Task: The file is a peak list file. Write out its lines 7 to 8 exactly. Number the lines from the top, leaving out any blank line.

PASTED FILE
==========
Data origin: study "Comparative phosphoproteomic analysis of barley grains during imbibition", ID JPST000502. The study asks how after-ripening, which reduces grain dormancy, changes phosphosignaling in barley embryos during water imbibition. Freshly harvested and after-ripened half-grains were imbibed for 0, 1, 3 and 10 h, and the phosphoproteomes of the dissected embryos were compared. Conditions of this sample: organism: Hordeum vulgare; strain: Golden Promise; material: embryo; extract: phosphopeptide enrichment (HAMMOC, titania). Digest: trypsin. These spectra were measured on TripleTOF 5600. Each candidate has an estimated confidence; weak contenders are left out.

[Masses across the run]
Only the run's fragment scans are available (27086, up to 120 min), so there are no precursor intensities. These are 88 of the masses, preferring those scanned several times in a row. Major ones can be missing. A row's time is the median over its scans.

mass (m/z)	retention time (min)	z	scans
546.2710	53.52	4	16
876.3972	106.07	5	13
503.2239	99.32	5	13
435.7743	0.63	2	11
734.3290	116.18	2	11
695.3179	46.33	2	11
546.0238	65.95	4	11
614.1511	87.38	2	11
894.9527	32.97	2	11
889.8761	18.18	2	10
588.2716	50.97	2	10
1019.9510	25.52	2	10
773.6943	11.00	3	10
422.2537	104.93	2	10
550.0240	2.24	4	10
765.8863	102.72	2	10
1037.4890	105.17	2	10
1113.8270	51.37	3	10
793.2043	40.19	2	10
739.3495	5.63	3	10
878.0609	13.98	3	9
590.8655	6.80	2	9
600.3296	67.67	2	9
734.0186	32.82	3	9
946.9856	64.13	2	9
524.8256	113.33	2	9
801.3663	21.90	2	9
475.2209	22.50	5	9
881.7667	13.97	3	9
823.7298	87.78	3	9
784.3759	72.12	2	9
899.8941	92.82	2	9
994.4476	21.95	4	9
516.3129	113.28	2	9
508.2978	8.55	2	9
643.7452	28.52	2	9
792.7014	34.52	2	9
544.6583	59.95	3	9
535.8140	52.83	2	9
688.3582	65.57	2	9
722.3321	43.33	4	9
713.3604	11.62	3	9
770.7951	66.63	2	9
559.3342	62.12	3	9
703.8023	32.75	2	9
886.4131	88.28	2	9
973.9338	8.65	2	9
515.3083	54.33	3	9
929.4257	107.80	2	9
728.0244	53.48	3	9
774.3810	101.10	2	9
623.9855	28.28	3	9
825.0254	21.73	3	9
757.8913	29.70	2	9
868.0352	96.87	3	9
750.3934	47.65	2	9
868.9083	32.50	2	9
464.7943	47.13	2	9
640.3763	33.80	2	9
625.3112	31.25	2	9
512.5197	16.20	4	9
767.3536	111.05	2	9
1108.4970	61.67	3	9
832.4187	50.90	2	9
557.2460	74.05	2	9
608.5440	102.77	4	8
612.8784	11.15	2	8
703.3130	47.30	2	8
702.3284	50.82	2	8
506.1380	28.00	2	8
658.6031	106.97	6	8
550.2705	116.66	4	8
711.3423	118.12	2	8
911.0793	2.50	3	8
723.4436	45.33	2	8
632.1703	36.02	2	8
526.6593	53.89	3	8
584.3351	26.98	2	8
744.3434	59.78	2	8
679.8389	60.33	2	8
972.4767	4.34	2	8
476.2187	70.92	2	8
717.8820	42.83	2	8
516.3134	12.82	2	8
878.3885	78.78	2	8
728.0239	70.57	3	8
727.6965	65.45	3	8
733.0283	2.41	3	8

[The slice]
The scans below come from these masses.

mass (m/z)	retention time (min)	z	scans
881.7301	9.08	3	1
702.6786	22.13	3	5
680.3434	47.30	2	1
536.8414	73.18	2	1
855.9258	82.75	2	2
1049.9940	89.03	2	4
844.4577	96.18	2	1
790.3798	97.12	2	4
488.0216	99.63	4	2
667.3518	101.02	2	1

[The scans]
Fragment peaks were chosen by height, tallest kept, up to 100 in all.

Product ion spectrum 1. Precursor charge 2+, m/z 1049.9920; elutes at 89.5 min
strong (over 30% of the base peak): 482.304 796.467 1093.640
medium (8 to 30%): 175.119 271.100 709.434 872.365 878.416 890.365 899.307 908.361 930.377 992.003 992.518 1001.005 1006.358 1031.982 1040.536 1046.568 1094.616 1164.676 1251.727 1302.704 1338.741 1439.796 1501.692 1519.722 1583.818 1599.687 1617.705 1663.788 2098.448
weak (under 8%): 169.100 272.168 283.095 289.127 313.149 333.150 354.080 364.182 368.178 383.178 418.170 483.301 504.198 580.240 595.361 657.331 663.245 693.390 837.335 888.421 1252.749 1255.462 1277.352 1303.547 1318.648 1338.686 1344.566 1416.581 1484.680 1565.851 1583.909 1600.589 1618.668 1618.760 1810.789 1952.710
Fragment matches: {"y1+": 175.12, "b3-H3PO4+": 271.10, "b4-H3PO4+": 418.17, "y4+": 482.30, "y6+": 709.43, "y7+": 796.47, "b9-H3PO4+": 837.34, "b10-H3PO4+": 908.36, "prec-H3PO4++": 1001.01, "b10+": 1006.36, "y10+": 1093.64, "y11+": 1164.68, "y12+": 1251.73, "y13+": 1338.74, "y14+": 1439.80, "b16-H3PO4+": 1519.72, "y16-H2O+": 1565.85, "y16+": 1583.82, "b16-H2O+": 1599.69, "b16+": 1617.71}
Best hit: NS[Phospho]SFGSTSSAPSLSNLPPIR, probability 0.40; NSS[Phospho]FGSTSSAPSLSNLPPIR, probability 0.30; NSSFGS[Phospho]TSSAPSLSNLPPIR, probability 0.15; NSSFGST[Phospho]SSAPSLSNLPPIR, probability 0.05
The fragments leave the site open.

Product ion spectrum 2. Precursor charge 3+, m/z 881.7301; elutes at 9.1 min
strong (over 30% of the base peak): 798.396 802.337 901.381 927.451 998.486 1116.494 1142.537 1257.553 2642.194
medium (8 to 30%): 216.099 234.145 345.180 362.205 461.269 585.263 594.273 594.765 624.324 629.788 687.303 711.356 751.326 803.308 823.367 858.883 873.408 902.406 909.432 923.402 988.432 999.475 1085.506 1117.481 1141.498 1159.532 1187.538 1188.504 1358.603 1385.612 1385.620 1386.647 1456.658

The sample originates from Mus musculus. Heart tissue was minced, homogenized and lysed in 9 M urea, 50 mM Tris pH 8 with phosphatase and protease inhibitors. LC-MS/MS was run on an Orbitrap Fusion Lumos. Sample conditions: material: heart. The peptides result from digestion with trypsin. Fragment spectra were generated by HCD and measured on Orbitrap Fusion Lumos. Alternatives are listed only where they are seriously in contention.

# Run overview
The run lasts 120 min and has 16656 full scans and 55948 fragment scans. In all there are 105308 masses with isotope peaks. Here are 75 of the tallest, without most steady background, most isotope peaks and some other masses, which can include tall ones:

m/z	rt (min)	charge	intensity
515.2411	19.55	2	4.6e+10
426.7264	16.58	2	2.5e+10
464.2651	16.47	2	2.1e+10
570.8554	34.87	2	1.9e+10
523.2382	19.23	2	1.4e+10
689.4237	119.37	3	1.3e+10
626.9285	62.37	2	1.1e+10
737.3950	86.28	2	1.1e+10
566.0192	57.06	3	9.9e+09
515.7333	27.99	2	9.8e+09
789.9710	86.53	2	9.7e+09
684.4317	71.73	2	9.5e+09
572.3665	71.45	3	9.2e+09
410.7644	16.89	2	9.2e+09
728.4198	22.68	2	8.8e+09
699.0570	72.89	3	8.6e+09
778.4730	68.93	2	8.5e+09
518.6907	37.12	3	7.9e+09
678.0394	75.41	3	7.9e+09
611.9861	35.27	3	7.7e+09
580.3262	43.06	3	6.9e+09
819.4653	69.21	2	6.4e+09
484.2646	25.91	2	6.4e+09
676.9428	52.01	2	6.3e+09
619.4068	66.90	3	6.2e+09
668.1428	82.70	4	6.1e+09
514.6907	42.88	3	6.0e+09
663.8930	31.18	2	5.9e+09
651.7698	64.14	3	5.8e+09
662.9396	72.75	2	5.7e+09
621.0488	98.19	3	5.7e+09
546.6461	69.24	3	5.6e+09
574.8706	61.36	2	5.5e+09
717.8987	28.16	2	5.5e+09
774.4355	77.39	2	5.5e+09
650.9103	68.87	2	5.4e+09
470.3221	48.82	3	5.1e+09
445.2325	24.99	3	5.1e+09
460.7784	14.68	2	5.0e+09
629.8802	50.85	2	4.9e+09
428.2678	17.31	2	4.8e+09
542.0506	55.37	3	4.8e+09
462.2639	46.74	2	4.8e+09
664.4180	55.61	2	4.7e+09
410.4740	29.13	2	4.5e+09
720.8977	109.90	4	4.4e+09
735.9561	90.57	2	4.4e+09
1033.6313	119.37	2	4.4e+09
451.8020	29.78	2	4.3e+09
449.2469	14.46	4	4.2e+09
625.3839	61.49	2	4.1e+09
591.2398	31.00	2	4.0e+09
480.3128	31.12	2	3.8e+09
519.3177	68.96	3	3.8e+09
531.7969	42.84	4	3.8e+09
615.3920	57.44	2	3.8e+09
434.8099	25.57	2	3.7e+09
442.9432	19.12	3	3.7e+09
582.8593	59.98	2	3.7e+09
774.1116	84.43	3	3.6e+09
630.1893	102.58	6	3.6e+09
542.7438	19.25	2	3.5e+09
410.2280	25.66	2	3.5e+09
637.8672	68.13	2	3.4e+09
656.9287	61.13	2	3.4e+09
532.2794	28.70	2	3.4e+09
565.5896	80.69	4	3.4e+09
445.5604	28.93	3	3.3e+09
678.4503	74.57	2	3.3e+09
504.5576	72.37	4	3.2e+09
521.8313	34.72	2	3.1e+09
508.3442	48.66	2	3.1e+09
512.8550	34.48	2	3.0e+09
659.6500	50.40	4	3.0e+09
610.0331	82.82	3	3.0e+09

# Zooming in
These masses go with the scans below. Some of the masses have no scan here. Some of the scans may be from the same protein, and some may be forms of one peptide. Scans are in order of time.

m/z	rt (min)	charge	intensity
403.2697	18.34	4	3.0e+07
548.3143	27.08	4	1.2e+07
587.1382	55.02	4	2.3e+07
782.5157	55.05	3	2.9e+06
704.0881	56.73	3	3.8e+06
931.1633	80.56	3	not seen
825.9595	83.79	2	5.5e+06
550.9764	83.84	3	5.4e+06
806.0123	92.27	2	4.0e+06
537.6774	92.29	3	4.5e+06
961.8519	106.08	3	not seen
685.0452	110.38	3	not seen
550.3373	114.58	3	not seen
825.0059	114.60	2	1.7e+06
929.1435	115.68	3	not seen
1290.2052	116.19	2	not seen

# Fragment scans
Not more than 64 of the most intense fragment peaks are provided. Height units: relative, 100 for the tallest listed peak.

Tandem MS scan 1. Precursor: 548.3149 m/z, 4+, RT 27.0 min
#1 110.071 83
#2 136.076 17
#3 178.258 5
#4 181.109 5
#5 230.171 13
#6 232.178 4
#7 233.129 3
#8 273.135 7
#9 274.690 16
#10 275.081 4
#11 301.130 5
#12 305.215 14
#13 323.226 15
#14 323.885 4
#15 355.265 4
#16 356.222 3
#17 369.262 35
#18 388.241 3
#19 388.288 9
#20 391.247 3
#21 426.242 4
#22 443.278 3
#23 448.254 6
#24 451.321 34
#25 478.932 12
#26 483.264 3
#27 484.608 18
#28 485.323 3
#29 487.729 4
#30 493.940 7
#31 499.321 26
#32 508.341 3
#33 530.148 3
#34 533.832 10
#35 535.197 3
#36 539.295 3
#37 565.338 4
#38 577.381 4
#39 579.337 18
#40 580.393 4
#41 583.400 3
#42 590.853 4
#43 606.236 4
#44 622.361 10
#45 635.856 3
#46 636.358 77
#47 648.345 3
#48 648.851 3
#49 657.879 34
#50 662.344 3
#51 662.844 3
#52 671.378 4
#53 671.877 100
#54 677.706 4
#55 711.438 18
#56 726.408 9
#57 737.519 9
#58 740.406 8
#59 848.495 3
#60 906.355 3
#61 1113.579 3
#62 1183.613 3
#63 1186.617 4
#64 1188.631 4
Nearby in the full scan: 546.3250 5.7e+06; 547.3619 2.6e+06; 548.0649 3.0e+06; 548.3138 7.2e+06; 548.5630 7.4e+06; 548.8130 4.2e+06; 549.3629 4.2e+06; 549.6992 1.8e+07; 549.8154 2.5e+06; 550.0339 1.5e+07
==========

503.2239	99.32	5	13
435.7743	0.63	2	11